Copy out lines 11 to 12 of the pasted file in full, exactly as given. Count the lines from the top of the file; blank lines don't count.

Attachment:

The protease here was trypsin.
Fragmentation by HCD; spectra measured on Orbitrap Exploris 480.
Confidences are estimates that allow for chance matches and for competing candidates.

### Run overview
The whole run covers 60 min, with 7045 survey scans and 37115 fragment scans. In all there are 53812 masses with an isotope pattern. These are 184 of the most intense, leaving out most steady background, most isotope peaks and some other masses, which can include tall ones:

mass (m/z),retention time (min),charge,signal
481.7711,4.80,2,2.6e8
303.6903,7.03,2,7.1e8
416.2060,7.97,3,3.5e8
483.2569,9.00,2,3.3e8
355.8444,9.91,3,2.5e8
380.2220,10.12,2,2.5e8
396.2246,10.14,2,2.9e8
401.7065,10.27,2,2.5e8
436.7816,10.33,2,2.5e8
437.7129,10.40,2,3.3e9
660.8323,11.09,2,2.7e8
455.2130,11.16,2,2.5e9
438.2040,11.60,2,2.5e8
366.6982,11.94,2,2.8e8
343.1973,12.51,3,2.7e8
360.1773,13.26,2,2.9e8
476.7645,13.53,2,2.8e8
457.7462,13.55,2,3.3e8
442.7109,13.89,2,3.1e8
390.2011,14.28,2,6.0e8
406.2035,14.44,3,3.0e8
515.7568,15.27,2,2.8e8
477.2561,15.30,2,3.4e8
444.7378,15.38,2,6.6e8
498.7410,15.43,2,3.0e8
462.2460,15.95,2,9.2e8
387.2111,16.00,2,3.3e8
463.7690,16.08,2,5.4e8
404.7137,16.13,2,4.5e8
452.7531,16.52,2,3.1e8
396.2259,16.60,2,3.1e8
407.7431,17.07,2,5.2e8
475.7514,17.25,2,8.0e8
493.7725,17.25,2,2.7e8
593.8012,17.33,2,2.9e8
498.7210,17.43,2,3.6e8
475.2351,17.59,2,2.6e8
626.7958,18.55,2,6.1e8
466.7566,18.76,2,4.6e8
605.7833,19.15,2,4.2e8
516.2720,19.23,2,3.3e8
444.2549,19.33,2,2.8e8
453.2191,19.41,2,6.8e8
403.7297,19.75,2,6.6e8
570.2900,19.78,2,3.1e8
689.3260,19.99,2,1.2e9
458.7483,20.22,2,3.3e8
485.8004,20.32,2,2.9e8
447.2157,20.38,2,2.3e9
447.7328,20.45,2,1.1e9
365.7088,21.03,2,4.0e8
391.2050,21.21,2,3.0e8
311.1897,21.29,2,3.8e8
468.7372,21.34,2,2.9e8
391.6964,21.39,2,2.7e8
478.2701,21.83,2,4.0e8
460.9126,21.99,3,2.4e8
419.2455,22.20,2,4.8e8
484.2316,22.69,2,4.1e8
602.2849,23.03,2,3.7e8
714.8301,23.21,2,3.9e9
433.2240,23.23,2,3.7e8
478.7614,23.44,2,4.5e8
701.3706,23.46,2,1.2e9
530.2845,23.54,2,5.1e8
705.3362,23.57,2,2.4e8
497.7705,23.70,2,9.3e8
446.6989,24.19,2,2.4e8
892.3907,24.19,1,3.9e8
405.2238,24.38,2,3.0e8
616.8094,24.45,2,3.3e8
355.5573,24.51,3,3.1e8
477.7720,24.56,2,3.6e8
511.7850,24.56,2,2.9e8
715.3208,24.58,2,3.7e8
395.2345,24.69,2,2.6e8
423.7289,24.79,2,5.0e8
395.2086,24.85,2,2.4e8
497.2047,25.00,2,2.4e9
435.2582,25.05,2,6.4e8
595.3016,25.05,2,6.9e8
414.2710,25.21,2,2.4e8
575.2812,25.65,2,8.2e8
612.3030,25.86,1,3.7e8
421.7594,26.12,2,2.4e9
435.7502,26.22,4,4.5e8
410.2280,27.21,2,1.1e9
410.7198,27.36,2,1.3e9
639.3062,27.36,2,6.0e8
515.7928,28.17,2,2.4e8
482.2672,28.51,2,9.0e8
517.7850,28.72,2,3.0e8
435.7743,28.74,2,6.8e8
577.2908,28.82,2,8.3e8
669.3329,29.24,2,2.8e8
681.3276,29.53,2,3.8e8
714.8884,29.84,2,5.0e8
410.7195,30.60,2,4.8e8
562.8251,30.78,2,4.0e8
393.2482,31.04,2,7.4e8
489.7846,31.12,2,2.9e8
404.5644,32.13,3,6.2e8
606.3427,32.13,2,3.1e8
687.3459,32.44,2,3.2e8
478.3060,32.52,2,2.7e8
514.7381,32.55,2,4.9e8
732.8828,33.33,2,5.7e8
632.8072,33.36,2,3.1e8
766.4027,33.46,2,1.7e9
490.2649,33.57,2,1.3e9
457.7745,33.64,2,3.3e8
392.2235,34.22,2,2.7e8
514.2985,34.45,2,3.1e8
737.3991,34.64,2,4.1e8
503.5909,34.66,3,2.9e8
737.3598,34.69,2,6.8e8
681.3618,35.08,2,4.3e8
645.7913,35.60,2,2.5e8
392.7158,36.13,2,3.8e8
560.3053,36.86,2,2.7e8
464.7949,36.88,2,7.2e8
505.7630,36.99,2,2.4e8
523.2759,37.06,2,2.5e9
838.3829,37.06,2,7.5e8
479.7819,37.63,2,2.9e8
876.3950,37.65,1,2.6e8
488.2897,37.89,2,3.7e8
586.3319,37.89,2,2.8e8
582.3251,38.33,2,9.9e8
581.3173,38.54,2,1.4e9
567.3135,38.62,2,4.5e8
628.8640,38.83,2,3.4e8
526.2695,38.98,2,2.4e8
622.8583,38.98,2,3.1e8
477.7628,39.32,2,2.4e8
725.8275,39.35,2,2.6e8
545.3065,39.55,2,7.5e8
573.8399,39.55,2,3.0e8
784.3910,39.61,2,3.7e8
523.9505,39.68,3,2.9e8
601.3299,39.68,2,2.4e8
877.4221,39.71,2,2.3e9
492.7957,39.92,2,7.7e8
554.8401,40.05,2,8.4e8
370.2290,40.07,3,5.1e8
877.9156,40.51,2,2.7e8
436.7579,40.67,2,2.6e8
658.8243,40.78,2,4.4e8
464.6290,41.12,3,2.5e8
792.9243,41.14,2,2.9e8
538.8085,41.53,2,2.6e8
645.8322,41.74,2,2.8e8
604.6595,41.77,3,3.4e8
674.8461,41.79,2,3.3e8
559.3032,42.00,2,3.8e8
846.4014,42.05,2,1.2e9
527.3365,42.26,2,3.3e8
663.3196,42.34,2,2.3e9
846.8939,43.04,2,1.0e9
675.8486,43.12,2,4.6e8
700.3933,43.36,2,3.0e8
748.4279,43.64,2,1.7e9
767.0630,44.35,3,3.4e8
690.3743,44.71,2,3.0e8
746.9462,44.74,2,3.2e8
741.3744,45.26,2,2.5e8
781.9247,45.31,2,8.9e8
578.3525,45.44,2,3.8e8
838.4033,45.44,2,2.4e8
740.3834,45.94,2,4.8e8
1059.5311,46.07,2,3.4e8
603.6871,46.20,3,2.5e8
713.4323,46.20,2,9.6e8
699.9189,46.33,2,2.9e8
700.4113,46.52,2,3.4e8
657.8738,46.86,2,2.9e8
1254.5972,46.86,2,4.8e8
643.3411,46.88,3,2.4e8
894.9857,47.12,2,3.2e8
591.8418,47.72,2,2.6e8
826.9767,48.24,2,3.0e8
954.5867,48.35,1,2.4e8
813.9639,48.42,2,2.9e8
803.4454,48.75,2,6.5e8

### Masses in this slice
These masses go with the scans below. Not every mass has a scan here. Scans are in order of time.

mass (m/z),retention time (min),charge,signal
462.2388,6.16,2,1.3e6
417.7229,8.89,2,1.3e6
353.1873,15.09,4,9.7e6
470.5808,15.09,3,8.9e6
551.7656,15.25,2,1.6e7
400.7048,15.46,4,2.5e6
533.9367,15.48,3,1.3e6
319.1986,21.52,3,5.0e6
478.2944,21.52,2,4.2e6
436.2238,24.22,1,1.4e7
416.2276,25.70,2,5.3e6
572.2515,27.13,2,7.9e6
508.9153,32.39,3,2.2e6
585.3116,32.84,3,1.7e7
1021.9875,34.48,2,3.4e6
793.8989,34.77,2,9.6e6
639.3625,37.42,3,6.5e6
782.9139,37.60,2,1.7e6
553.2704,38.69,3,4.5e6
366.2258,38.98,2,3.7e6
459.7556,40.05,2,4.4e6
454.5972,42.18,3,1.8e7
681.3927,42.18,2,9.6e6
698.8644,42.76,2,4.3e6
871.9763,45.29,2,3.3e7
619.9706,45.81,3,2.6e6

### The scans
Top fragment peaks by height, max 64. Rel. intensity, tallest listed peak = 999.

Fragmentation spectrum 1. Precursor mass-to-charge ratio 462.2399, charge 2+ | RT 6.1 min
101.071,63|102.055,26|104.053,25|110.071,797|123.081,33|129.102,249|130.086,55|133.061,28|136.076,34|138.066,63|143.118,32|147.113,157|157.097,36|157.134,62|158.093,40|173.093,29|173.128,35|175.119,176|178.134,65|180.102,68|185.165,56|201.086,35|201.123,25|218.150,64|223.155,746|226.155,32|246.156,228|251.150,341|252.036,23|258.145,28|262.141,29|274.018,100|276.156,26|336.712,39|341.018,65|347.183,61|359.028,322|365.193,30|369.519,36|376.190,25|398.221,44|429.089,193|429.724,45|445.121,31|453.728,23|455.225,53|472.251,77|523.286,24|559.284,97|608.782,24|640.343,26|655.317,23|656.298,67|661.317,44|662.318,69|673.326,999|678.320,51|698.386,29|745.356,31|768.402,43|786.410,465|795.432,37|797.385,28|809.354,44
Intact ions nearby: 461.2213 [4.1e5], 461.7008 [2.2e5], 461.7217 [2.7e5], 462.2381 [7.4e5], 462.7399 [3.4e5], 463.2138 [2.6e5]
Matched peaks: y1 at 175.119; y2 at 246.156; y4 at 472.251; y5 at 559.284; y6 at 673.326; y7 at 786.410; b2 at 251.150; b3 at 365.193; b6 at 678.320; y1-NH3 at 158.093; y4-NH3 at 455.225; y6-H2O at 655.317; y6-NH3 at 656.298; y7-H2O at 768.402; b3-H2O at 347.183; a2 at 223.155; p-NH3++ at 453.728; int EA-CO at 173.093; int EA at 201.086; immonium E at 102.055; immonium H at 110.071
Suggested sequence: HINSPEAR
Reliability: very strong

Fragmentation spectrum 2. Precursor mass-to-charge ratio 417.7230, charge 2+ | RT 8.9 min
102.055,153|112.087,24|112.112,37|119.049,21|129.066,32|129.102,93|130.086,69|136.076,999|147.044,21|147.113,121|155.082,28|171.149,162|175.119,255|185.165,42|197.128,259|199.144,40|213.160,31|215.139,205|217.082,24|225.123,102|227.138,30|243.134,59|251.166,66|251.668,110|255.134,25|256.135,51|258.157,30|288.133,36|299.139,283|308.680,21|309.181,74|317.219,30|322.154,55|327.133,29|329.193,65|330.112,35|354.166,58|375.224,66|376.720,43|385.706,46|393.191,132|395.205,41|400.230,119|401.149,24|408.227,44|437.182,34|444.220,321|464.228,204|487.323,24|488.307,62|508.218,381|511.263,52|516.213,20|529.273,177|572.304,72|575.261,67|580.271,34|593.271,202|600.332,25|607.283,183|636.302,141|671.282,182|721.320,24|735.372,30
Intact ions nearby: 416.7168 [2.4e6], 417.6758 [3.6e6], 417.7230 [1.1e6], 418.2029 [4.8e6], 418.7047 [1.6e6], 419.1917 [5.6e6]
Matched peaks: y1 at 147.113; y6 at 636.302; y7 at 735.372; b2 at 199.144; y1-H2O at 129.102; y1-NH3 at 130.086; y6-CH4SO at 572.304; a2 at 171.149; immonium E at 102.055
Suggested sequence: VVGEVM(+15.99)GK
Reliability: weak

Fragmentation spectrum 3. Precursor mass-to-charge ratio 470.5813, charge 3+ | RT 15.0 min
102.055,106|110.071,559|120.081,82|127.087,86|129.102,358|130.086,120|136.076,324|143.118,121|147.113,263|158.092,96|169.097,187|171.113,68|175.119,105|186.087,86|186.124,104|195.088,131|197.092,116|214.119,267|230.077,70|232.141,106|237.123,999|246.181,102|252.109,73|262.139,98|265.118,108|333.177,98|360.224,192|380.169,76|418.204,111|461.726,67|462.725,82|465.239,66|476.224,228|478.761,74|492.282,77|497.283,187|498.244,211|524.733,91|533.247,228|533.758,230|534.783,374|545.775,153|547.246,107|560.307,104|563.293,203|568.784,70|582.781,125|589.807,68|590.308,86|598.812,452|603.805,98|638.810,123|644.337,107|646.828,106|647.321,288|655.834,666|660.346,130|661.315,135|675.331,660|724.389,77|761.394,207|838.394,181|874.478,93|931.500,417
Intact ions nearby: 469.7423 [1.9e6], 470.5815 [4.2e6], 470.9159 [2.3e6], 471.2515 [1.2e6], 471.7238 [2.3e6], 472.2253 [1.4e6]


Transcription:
355.8444,9.91,3,2.5e8
380.2220,10.12,2,2.5e8